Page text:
By Vinu Chakravarthy 8:22 pm PST

Russia launched an attack on Ukraine on February 24 by hitting the cities with airstrikes or shelling. As a result, people of Ukraine have fled their homes seeking refuge in train stations and public parks and have lined up outside shops for food and water. At least dozens of Ukrainian civilians died in the conflict as of Thursday. Some reports said casualties increased to about 150 on Friday.

After threatening for days to go on the offensive, Russian President Vladimir Putin took the call to go on a “full-out war” against Ukraine. His troops have surrounded Ukraine from all sides and have vowed to demilitarise the country in the coming days.

A Flurry of Sanctions

Many countries, including the U.S., have condemned Russia’s actions in Ukraine. Many have also imposed economic sanctions on Russia. The U.S. has also brought sanctions against individual Russians who are supposedly close to Putin. Some sanctions also target Russian banks. And the assets of Putin himself have been frozen by European banks.

But do these sanctions work? How have sanctions against Russia worked in the past? What stops the West from enforcing more “harsher” sanctions?

When Russia annexed the Crimean Peninsula in 2014, the West imposed similar economic sanctions on Russia and its oligarchs. An oligarch is a wealthy Russian leader who has close ties to the country’s president. But it had no impact whatsoever on Russia’s annexation of Crimea. Russia is still in control of that region.

The 2014 sanctions did have an impact on the Russian economy. Russian business found it more challenging to arrange funds. Russian banks could not quickly get loans from foreign sources. And these led to a recession in the Russian economy. But immediately after two years, the economy recovered, and Putin continued to be president.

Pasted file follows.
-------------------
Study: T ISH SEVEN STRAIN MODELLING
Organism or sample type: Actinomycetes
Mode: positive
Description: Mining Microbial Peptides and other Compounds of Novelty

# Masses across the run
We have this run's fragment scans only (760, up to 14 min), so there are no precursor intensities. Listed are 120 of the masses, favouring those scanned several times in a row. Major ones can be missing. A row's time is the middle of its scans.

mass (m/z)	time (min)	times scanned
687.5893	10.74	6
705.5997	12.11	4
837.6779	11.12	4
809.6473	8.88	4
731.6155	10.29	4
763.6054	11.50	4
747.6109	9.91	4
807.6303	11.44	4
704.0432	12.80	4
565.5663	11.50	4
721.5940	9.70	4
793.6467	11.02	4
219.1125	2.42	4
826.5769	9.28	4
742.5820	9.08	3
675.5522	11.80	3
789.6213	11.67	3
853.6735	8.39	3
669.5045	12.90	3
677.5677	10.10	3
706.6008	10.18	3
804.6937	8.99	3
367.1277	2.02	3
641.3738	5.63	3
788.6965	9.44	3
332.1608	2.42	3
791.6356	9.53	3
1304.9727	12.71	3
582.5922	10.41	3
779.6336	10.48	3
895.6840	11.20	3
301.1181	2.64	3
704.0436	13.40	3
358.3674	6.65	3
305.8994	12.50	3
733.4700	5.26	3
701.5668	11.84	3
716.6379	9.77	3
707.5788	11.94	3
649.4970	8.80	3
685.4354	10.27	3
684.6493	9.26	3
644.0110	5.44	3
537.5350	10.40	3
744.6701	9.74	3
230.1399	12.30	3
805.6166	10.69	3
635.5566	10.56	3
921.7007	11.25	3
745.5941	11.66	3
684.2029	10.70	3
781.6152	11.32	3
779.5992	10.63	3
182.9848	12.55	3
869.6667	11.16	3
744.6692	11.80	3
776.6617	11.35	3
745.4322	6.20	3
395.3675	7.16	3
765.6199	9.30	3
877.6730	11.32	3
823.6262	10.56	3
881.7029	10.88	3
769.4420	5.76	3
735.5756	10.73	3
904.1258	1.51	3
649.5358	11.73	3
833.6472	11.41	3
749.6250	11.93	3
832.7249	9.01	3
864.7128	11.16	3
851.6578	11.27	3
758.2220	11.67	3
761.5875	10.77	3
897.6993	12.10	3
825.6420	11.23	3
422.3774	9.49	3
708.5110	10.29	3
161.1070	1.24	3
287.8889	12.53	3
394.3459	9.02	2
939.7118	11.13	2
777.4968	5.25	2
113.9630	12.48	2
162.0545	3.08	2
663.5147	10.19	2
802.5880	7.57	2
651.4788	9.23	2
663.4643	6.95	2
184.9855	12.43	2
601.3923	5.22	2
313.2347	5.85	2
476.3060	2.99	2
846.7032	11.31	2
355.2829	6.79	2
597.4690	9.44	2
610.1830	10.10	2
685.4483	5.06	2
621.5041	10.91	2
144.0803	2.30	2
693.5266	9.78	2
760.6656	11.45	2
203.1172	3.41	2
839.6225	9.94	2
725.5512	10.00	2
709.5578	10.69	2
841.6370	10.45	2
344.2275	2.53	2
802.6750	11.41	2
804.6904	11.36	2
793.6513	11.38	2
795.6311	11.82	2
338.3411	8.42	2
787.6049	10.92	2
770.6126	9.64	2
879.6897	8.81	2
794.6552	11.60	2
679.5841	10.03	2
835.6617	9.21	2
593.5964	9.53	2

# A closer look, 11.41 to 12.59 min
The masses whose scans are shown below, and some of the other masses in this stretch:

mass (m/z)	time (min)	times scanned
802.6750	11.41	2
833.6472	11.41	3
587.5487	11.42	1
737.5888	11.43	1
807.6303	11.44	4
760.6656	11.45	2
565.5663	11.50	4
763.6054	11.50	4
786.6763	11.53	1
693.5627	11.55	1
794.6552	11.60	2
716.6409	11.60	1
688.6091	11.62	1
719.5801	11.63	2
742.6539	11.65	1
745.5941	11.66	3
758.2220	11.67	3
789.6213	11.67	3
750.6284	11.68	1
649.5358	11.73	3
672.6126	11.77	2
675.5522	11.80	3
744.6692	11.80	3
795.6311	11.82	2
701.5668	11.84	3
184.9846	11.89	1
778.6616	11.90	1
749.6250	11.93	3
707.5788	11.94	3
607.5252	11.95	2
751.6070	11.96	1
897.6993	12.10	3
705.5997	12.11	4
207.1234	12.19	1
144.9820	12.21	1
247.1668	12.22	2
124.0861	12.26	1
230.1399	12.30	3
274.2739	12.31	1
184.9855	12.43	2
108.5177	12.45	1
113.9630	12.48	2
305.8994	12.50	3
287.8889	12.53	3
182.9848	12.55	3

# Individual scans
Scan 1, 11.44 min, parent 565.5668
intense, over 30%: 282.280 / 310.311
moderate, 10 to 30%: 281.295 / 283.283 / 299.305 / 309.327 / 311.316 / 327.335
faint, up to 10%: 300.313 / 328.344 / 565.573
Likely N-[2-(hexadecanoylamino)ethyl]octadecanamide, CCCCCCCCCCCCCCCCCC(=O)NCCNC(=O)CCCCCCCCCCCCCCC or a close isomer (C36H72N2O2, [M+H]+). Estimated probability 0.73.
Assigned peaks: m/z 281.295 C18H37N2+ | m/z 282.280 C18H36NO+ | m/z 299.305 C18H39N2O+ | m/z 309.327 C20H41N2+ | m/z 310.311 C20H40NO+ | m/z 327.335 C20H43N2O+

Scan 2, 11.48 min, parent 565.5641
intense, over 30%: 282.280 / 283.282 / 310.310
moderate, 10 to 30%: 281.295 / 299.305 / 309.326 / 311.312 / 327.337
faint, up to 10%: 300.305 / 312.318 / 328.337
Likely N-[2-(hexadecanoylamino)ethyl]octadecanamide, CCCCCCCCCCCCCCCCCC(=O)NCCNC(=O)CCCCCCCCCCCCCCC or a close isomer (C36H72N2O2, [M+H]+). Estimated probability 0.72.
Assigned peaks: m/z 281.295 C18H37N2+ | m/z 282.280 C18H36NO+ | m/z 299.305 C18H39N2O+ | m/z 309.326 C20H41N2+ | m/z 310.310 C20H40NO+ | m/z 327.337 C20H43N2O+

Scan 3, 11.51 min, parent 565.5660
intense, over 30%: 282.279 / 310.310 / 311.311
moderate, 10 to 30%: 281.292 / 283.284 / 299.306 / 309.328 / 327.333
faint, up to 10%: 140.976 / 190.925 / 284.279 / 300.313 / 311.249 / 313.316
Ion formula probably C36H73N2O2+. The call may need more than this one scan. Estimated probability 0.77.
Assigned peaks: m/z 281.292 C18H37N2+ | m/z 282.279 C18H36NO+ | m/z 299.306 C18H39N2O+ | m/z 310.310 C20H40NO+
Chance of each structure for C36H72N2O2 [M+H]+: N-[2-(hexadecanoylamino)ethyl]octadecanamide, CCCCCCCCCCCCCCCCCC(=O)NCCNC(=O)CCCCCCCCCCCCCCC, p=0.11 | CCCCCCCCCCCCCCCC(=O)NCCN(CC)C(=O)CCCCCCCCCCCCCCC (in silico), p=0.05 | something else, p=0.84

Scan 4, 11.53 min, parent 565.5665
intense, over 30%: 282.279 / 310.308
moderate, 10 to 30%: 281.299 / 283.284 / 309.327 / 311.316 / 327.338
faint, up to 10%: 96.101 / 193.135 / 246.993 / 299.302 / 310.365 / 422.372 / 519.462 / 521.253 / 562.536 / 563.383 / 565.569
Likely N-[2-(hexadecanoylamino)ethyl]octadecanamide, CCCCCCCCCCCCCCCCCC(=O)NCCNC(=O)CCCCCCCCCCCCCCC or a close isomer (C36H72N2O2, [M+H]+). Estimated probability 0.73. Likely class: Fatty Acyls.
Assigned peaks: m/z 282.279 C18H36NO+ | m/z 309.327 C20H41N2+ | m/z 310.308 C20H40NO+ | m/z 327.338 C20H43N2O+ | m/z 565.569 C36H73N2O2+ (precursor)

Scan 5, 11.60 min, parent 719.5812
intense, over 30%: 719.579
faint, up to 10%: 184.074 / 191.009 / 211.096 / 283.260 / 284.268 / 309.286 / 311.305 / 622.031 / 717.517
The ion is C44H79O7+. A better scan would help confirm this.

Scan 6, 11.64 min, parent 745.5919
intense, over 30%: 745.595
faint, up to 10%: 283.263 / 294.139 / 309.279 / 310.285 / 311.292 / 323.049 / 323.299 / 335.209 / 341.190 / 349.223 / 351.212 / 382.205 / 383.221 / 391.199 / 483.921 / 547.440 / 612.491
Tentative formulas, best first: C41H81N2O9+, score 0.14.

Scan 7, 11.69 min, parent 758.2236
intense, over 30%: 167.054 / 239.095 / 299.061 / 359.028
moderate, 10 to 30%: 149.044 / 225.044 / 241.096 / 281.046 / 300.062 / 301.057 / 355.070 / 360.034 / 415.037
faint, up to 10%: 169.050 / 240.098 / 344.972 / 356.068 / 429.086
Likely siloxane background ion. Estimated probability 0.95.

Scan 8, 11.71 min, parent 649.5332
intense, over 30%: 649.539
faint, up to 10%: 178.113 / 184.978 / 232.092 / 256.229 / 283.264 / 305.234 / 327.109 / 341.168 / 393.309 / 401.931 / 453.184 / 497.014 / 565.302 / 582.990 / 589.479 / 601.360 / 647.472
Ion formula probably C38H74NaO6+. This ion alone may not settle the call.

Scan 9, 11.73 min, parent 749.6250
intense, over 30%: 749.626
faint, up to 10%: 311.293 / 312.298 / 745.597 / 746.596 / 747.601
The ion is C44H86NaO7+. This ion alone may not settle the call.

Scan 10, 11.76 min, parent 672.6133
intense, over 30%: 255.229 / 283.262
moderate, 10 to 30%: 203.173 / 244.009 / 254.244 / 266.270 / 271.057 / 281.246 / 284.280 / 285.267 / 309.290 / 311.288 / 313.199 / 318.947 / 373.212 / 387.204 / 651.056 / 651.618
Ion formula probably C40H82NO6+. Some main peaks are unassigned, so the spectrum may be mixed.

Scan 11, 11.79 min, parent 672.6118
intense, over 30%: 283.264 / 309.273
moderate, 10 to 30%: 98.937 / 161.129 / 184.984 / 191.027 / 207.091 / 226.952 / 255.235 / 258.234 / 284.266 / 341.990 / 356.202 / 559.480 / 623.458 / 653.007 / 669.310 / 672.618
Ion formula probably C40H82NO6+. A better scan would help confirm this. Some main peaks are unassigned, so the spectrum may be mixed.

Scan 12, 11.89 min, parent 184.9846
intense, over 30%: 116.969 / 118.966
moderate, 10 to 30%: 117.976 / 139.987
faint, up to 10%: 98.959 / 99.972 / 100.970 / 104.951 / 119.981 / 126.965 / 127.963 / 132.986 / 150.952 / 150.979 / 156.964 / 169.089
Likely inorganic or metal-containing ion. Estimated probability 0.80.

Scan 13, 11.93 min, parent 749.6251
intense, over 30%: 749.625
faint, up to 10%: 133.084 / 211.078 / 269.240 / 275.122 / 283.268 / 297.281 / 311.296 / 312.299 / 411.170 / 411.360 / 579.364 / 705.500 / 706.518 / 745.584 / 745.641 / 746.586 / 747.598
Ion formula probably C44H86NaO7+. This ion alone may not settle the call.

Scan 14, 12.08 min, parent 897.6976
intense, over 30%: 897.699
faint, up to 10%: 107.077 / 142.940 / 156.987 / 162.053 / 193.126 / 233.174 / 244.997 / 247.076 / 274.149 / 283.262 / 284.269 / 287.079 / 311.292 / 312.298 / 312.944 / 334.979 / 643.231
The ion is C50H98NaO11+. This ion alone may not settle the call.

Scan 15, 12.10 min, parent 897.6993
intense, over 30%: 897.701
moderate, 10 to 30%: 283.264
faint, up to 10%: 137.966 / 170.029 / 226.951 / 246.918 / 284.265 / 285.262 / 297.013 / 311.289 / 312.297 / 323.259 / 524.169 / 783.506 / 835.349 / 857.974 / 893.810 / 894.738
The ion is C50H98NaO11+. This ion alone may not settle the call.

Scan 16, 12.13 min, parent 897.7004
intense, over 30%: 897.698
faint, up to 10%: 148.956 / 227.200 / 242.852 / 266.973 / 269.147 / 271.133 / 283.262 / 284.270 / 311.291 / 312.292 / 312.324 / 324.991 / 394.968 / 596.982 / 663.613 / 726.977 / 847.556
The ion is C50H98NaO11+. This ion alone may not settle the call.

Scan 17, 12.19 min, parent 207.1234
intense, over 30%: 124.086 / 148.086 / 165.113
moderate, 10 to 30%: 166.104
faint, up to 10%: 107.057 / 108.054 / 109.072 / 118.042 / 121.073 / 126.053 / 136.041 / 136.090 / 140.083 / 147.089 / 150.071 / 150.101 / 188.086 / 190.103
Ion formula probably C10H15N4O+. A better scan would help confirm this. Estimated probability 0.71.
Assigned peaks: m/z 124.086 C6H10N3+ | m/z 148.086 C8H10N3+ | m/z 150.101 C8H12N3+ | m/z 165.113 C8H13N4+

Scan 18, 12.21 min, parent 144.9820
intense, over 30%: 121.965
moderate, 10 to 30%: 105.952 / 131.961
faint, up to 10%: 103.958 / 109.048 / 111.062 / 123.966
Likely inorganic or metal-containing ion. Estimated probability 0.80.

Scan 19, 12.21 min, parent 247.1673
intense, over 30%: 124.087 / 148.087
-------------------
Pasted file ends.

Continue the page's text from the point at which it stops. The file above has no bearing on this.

So the impact of the 2014 sanctions was narrow and hurt only for a short period. And things were back to normal in quick time. The reasons for such “less hurtful” sanctions are two-fold. One is the dependency of Europe on Russia’s gas. Another is that reverse sanctions by Russia may again hurt the European economy.

The Russian Gas Connect

A critical factor that has to be considered is Europe’s dependency on Russia’s oil and gas. More than 40% of the European Union’s energy needs are sourced from Russia. Germany, France, and a large part of Europe benefit from the crude imports made from Russia. So a reverse sanction by Russia could hit the economy of Europe and lead to recession. This explains the hesitancy of some countries to treat Russia as an enemy. And also the “lighter” sanctions, which do not have the intended effect.

But if Europe somehow manages to stop gas imports, Russia’s economy will collapse sooner given its dependency on fuel exports. About 1/3rd of Russia’s revenue comes from crude exports to Europe. So a meaningful sanction will be to ban gas imports from Russia and search for alternatives to satisfy their fuel needs.

So the European leaders are caught between a rock and a hard place. Whether to hurt Russia by stopping gas imports which will hit their economies, or to continue importing and try to threaten Russia with some other sanction. The sooner they can answer this dilemma, the better.

But, unless the Russian gas imports are stopped, no other sanction will work against Russia and force it to halt its war against Ukraine.